Friday, February 23, 2018

Rod McKuen on Tosh Talks

Rod McKuen on Tosh Talks

The first show where I focus on an artist that I really don't care about, or do I?  Rod McKuen on the surface is the sort of figure that I never cared for, yet, as I dig deep into some aspects of his work, I'm interested in the connections he has between himself and Jacques Brel, David Bowie, the Beat Generation, Jack Kerouac, Allen Ginsburg, Gregory Corso, and the whole fake "Beatnik"world, with respect to an early album by McKuen, "Beatsville."  The number one selling poet in the 1960s and 1970s, who wrote terrible poetry, is still, as one scratches on the surface, I find something of greatly interesting about his life.  Which shows, that all artists have some sort of spark that one may miss or not be aware of.  "Tosh Talks" Tosh Berman.

Tuesday, February 20, 2018

Les Rita Mitsouko and Catherine Ringer on Tosh Talks

Les Rita Mitsouko and their vocalist Catherine Ringer is magnificent. For me, probably the essential French pop music artists, along with Serge Gainsbourg and Edith Piaf.  The band is actually a duo consisting of Ringer and her late husband Fred Chichin.  Tony Visconti produced two of their albums "The No Comprendo" and "Marc & Robert," which also features Sparks (Ron Mael & Russell Mael).  Their first album was co-produced by the great German producer Conny Plank.   After Fred's tragic passing, Catherine made two solo albums "Ring n Roll" and the very recent "Chroniques et Fantaisies."   For me, Les Rita Mitsouko reminds me very much of Iggy Pop's "The Idiot."  There are traces of Sparks (of course) and T Rex in their sound, but still, Fred and Catherine were (are) a unique music force.  On "Tosh Talks" I chat about their brilliance and the French Rock world.  - Tosh Berman

Saturday, February 17, 2018

Andy Warhol Screen Tests on Tosh Talks

Andy Warhol Screen Tests on Tosh Talks

Andy Warhol is too huge of a subject matter for one show. So, on "Tosh Talks" I focus on the Andy Warhol Screen Tests, as well as the film "Empire," which is his portrait of the Empire State Building. Warhol did a series of portraits of people he worked with at his Factory, as well as those who just stopped by like Dennis Hopper, Ann Buchanan, and Edie Sedgwick. "13 Most Beautiful..." is a superb DVD released by Plexifilm. "Andy Warhol Screen Tests" edited by Callie Angell is a must-have book for anyone who is interested in Andy Warhol as well as his cinema. This is one of my favorite episodes. - Tosh Berman.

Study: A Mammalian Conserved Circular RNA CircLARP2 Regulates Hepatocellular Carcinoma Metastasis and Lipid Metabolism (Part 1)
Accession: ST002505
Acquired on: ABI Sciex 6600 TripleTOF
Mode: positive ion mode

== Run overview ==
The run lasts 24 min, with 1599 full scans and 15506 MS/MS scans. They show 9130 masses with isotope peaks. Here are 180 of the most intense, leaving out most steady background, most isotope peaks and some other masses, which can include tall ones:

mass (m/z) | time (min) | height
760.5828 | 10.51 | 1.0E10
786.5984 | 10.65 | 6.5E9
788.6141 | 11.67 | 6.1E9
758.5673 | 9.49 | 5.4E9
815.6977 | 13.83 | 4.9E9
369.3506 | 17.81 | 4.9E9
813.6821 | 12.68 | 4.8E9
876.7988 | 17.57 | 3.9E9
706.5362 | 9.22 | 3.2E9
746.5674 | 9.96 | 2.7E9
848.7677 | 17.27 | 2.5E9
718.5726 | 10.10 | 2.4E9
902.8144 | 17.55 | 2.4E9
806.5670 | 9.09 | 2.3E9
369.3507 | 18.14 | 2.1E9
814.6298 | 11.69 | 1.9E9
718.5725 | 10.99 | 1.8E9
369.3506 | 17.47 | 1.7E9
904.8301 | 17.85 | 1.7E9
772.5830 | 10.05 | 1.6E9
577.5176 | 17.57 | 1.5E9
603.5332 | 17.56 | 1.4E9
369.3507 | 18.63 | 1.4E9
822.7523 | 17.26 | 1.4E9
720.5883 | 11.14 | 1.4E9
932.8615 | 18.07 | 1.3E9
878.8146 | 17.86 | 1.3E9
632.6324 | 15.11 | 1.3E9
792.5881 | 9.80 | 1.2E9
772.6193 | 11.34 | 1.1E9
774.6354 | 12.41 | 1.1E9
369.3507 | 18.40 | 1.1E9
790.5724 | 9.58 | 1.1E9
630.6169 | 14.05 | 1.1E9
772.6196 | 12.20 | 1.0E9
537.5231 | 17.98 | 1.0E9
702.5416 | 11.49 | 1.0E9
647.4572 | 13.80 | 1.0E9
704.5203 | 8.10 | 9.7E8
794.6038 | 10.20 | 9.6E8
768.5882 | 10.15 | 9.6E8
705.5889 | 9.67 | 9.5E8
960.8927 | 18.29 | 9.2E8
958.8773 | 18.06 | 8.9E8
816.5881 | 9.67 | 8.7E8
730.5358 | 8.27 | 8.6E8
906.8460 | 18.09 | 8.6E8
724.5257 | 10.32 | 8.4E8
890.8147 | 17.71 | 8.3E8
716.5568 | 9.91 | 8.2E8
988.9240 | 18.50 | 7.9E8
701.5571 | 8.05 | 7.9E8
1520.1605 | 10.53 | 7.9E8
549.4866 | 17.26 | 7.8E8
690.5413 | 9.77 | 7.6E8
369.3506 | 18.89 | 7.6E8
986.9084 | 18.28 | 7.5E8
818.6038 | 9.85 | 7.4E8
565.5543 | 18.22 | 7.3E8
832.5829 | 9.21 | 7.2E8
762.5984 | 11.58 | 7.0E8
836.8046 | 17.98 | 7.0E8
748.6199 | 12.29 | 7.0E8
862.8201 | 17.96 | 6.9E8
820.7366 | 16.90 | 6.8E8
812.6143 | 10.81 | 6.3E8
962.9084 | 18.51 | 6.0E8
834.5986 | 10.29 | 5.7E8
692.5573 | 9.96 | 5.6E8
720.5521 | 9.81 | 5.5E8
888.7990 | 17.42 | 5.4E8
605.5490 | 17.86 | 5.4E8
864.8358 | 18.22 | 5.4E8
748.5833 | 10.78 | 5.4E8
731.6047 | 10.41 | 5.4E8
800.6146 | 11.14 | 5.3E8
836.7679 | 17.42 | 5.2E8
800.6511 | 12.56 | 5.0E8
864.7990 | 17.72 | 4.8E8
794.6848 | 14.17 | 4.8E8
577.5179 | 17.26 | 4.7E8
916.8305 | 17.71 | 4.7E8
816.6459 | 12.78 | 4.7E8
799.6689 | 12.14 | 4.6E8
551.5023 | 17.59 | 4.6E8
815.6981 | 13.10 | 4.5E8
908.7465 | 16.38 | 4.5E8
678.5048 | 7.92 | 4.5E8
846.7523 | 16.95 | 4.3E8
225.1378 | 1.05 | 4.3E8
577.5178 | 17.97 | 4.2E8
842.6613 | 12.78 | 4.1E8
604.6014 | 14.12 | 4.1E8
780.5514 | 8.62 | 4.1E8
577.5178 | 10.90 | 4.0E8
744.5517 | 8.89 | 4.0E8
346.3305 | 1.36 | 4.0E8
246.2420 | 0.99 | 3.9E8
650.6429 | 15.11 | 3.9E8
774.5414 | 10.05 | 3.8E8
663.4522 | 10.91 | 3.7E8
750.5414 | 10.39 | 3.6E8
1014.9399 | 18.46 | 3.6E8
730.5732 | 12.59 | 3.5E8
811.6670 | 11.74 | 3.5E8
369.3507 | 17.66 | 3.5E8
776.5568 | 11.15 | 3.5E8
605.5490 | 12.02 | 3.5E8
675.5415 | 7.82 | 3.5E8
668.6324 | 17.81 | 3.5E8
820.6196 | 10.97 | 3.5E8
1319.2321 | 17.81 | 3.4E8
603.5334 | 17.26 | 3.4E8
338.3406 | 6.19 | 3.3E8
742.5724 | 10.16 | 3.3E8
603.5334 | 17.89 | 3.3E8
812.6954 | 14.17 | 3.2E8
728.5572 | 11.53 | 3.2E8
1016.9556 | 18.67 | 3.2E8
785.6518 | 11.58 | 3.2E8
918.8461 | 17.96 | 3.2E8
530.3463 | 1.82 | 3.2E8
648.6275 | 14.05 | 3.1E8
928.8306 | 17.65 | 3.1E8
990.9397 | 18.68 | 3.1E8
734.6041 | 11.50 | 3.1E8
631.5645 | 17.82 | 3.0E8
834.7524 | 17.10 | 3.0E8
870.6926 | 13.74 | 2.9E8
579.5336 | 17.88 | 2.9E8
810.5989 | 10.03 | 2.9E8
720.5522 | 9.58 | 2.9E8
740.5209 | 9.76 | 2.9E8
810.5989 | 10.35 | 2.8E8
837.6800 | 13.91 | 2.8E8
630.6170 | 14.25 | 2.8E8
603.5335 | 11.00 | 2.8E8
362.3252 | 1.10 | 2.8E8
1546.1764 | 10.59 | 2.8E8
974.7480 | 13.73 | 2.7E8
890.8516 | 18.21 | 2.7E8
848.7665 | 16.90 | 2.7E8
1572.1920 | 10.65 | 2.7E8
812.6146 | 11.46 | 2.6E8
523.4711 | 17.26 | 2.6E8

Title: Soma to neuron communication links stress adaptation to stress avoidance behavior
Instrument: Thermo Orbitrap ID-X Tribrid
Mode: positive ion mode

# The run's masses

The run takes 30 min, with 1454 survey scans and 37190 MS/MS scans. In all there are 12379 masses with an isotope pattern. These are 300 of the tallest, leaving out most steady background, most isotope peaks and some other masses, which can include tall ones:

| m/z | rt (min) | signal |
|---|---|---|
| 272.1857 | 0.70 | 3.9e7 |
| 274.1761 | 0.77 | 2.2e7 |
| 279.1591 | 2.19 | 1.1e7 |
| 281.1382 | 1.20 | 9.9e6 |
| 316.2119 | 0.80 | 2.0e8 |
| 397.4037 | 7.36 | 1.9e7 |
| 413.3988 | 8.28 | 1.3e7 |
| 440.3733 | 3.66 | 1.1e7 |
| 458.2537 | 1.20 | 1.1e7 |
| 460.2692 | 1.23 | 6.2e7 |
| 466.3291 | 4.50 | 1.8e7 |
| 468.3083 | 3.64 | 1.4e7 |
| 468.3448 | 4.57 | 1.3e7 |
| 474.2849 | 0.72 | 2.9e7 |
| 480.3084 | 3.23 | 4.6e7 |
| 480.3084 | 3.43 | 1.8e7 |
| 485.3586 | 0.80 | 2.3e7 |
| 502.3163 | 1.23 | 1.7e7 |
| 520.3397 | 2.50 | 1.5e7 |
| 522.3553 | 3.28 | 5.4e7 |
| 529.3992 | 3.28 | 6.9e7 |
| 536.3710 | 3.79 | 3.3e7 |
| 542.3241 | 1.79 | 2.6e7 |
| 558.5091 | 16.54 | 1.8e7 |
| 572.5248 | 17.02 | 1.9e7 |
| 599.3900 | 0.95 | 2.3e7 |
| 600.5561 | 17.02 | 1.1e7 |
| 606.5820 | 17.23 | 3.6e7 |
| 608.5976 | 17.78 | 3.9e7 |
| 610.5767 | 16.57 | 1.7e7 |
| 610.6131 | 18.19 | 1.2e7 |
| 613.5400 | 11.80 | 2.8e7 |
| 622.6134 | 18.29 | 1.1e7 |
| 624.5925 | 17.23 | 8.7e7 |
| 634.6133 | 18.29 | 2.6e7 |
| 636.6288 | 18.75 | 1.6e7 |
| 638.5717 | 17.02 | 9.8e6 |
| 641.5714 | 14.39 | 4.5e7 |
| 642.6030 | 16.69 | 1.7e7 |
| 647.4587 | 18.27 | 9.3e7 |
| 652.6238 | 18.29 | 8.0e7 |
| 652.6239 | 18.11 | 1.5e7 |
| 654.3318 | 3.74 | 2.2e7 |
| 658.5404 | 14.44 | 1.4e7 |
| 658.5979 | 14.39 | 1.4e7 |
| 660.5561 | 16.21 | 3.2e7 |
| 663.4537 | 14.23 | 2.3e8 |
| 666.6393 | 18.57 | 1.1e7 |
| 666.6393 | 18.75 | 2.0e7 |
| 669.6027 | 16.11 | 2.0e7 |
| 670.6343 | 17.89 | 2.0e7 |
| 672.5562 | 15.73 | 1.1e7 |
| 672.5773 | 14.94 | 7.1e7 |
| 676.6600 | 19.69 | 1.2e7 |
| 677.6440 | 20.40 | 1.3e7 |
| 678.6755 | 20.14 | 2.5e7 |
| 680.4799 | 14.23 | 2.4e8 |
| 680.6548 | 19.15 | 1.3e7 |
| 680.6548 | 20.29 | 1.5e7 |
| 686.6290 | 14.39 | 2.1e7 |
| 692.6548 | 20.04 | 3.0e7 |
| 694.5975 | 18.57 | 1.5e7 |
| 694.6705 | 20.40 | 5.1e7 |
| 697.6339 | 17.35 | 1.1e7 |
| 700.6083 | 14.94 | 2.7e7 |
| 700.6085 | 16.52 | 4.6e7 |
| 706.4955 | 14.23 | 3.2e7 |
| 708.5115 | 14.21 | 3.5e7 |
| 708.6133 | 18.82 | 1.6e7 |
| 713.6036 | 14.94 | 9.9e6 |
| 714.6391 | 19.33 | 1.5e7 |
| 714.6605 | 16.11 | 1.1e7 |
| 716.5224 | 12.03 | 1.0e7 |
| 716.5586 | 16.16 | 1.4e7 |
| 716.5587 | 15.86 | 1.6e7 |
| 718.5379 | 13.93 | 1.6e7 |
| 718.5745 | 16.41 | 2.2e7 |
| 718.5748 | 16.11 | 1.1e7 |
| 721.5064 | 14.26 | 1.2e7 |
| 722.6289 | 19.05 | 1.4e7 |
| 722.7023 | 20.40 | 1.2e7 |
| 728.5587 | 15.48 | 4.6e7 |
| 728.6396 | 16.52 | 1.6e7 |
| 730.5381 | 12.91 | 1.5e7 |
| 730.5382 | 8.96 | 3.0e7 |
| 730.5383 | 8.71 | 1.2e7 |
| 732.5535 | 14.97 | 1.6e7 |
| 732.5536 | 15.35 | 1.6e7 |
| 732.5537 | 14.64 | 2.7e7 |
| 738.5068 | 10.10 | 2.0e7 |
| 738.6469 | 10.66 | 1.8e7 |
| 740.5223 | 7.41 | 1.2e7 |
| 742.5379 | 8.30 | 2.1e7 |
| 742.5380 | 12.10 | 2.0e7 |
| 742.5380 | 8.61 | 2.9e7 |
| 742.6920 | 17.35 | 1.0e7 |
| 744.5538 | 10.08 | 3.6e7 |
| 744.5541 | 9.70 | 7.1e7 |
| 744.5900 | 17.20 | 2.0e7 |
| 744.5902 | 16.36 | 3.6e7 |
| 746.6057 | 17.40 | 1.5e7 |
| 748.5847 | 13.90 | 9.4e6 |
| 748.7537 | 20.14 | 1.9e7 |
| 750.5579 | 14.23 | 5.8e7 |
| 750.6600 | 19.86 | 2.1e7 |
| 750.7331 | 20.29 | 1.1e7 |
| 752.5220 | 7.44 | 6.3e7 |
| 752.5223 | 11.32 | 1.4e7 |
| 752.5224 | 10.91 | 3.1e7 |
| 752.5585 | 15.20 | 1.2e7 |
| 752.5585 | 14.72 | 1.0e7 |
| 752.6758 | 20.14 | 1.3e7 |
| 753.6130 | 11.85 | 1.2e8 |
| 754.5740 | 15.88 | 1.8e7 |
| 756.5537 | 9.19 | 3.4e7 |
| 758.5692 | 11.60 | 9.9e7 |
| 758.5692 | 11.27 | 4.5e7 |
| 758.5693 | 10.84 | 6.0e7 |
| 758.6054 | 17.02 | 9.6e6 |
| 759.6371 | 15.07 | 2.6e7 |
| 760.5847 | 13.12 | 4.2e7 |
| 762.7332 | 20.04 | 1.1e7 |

Tuesday, February 13, 2018

Phil Spector on Tosh Talks

Phil Spector on Tosh Talks

At times I feel like I made up Phil Spector in my imagination, perhaps due that he's a figure that seems cinematic more than human to me.  I love everything he has done from his first 'band' The Teddy Bears to The Righteous Brothers to The Crystals/The Ronettes, and the entire 'Wrecking Crew" world.   Here on "Tosh Talks," I explore the darkness in his work, which at times reminds me of Martin Scorsese and David Lynch's exploration of evil.   Gerry Goffin and Carole King's incredible song "He Hit Me, and it Felt Like a Kiss" as well as the nature of the girl groups all play in the cinematic world of Phil Spector.   To Know him is to love him.  Still, that's troublesome.  - Tosh Berman

Sunday, February 11, 2018

"Mademoiselle Bambù" by Pierre Mac Orlan and Illustrations by Gus Bofa (Wakefield Press)

ISBN: 978-1-939663-25-2 Wakefield Press